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The Barker Code
of Color/Fabric Representation

Museum Masterpieces

The Child's Bath

Homage to “The Child's Bath”, by Mary Cassatt (2015) mixed media, 19 x 24.

“The Child's Bath” (39 ½ x 26) is an oil on canvas done in 1893. It was given to the Art Institute of Chicago by the Robert A Waller fund, in 1910.

Mary Cassatt (1844-1926) was born in Pennsylvania but spent most of her adult life in France.

Briefly described: “The Child’s Bath” shows a mother washing the feet of her young daughter. The child sits on her mother’s lap wrapped in a white towel, her right arm holding on to her mother’s knee behind her and her two bare legs hanging down into the basin of water. The mother is wearing a striped dress that covers from her neck to her feet. She is seated on a low stool as she holds the child with her left hand and washes one foot with her right hand. Behind them is the hint of green wallpaper with a floral print and a green dresser with flowers across the front. The carpet has a red geometric pattern and covers the lower part of the picture. At the lower right is a large white pitcher and in the lower center is the white basin filled with water.

More about the painting: The picture shows the influence of the impressionist movement, and Mary Cassatt’s studies of the Japanese woodblock prints. She used busy, bold patterns both behind and below the mother and child, filling the canvas with color and patterns from top to bottom. Which, plus the unusual perspective, looking down on the pair, make this an unusual, stunning piece.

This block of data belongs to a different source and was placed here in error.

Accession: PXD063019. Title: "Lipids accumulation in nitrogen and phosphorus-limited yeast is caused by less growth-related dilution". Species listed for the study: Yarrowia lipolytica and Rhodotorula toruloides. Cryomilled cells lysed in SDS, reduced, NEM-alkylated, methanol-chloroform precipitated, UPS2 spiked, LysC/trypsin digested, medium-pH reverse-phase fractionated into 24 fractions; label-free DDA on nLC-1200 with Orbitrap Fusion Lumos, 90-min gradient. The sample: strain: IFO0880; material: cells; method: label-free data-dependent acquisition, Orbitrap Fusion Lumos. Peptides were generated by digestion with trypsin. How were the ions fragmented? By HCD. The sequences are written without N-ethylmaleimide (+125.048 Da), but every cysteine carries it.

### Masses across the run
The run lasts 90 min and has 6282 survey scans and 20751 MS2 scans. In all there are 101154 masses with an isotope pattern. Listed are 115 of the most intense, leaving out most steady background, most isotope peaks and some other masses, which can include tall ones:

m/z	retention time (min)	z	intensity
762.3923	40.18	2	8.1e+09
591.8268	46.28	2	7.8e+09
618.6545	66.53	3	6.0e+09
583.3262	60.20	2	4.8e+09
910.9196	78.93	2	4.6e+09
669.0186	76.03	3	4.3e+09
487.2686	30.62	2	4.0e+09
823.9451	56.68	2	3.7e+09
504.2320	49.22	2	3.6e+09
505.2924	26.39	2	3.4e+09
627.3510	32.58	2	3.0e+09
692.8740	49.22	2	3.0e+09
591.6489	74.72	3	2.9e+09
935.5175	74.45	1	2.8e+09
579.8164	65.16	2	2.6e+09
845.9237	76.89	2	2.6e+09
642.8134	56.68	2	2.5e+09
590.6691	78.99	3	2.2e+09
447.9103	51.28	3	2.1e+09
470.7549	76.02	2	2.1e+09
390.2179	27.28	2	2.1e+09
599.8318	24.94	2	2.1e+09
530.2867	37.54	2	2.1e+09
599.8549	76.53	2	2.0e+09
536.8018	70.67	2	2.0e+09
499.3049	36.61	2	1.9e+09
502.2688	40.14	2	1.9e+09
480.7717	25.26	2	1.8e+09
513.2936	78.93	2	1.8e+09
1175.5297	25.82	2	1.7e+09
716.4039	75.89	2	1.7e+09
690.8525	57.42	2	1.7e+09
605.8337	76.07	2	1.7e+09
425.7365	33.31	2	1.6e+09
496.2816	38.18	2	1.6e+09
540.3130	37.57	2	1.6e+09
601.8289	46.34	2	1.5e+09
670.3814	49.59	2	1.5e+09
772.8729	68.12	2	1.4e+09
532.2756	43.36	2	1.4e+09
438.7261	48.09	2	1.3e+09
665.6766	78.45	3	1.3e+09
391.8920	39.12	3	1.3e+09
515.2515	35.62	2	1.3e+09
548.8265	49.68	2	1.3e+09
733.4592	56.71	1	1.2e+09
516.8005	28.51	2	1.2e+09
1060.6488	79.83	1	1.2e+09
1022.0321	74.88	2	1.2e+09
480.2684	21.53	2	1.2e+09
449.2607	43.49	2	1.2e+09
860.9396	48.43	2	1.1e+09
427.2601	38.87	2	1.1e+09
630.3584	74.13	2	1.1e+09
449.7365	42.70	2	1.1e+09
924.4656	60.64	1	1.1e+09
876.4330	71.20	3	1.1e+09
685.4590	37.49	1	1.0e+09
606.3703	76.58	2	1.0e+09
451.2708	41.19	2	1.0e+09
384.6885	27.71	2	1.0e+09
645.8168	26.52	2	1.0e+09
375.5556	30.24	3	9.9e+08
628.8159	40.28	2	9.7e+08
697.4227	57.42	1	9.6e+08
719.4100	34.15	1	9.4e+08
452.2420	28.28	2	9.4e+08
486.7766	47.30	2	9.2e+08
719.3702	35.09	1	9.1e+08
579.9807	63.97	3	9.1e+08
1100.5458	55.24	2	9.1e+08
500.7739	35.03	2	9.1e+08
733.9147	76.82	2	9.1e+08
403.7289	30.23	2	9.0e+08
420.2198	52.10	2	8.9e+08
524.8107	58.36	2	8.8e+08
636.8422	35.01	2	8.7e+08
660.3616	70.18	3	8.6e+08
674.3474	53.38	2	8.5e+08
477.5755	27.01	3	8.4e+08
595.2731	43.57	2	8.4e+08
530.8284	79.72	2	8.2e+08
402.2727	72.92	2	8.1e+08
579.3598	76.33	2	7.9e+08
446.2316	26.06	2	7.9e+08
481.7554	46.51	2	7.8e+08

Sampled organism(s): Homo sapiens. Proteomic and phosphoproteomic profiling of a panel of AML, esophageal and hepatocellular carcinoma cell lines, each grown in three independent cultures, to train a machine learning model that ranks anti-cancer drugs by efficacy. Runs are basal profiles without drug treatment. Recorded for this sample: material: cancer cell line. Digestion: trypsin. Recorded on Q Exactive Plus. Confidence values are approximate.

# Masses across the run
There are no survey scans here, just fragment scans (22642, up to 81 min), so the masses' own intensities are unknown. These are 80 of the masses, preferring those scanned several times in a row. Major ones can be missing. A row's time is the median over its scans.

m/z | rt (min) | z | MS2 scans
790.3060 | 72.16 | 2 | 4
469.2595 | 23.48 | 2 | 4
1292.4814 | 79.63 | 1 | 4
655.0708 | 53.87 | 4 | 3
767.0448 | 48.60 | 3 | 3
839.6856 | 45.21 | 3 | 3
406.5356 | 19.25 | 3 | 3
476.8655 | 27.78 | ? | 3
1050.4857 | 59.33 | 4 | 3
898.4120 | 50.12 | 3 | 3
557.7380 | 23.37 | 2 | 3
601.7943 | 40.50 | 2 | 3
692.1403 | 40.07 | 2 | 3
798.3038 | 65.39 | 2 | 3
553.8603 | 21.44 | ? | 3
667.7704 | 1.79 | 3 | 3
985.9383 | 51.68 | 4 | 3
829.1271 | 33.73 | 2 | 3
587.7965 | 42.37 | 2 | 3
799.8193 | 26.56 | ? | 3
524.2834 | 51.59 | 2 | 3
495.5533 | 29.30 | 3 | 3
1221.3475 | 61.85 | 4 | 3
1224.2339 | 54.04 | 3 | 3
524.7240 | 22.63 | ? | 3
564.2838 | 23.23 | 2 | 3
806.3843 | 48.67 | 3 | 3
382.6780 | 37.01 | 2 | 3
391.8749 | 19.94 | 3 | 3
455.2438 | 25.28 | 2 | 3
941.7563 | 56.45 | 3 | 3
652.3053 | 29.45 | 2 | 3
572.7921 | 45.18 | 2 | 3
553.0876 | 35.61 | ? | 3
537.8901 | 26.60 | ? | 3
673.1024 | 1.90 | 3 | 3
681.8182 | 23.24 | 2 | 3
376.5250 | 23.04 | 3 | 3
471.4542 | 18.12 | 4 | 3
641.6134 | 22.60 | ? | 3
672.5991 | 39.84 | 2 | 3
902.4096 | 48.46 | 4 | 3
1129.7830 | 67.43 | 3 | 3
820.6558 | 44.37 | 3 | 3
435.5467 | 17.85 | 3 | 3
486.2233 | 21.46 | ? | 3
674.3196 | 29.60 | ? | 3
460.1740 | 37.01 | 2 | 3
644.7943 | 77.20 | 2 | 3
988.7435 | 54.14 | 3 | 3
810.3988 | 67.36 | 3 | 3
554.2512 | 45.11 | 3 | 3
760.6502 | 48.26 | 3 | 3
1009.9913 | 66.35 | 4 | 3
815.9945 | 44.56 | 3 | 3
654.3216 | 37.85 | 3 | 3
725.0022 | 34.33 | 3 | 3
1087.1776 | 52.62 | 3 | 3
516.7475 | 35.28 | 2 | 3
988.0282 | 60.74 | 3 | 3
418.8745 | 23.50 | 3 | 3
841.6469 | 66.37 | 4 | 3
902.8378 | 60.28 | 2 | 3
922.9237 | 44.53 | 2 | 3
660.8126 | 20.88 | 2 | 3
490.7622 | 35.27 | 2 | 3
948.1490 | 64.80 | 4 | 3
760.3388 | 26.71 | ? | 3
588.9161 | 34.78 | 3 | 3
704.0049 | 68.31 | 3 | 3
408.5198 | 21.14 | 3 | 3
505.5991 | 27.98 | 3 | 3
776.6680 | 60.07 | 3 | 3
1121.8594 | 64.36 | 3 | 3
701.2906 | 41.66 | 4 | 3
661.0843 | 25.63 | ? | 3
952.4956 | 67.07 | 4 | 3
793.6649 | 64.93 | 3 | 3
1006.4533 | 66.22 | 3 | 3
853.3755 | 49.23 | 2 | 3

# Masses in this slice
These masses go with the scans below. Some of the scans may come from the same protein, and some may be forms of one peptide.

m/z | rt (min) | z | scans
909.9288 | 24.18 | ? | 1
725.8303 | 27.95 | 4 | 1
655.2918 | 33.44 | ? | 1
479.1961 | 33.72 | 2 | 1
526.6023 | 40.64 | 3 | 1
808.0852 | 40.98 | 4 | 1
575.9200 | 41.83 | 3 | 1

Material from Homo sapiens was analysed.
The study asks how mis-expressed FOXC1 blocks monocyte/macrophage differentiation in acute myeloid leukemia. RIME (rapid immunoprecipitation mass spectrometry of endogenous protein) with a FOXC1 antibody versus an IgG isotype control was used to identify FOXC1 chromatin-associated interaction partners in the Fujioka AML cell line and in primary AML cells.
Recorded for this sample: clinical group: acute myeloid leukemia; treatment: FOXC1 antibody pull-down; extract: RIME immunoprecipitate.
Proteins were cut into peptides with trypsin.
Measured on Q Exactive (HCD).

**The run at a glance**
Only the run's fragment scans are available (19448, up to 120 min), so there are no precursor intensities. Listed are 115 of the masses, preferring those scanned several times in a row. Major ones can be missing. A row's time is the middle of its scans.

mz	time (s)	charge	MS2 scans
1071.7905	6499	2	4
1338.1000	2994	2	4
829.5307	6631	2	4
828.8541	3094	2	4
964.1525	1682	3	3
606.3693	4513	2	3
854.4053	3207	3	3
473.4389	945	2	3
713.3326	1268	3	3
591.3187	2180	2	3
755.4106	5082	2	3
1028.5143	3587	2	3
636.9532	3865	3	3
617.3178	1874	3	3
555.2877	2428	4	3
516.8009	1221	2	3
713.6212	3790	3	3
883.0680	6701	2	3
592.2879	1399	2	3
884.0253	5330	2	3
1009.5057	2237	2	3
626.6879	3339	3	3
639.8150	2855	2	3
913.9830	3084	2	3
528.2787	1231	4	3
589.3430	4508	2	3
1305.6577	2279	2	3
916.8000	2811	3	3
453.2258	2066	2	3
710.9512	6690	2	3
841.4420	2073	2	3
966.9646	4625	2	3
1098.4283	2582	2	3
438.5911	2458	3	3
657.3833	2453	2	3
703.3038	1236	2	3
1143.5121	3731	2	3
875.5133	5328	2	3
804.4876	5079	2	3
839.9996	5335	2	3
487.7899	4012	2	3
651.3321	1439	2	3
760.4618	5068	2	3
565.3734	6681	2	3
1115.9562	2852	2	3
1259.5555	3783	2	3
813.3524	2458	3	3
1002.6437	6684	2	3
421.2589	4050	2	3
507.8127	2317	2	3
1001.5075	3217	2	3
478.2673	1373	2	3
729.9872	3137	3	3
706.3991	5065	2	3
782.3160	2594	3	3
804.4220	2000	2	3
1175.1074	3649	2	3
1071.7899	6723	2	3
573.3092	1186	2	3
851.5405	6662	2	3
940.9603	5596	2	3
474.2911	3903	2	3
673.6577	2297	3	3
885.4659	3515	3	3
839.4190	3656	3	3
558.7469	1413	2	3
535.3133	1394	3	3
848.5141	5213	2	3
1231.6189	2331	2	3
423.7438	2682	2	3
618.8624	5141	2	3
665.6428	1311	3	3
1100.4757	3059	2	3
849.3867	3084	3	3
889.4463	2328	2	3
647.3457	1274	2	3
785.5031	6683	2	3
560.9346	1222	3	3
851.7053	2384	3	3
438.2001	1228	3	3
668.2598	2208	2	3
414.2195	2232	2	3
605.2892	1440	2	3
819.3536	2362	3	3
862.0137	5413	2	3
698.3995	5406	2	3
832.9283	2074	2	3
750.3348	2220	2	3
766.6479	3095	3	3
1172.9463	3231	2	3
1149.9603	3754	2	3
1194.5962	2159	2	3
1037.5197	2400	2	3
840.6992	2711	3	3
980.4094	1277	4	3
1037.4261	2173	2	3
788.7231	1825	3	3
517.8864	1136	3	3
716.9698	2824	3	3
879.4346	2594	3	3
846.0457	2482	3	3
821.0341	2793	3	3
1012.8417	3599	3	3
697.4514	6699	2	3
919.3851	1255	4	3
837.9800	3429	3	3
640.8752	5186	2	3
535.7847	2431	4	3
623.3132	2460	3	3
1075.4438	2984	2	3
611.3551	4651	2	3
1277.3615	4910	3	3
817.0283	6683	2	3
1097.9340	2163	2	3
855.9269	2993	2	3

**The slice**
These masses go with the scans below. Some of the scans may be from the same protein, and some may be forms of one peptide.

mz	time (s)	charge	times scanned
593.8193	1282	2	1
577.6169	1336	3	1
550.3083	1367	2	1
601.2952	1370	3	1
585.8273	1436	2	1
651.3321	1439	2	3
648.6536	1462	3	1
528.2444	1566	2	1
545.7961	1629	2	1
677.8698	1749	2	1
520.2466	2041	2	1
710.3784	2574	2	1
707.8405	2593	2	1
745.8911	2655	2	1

More about Mary Cassatt: Mary Cassatt knew from teenage years that she wanted to be a professional artist. Her family discouraged her but by 1866 she had persuaded her mother to move with her to Paris, France and study there. Women were not well accepted and the paintings she finished did not receive much public exposure. Edgar Degas became her friend and tutor for a while and in the 1890’s she finally became known for her delicate pictures of mothers and babies. She was a feminist and a suffragette. Mary painted until 1914 when she was blind from cataracts, and suffered diabetes, rheumatism and neuralgia.

SallyB’s comments: This was a very difficult piece with the different colors/fabrics in the background. Putting the stripes in the dress was very time consuming. Fabric does not curve as easily as the picture shows the draping of the dress.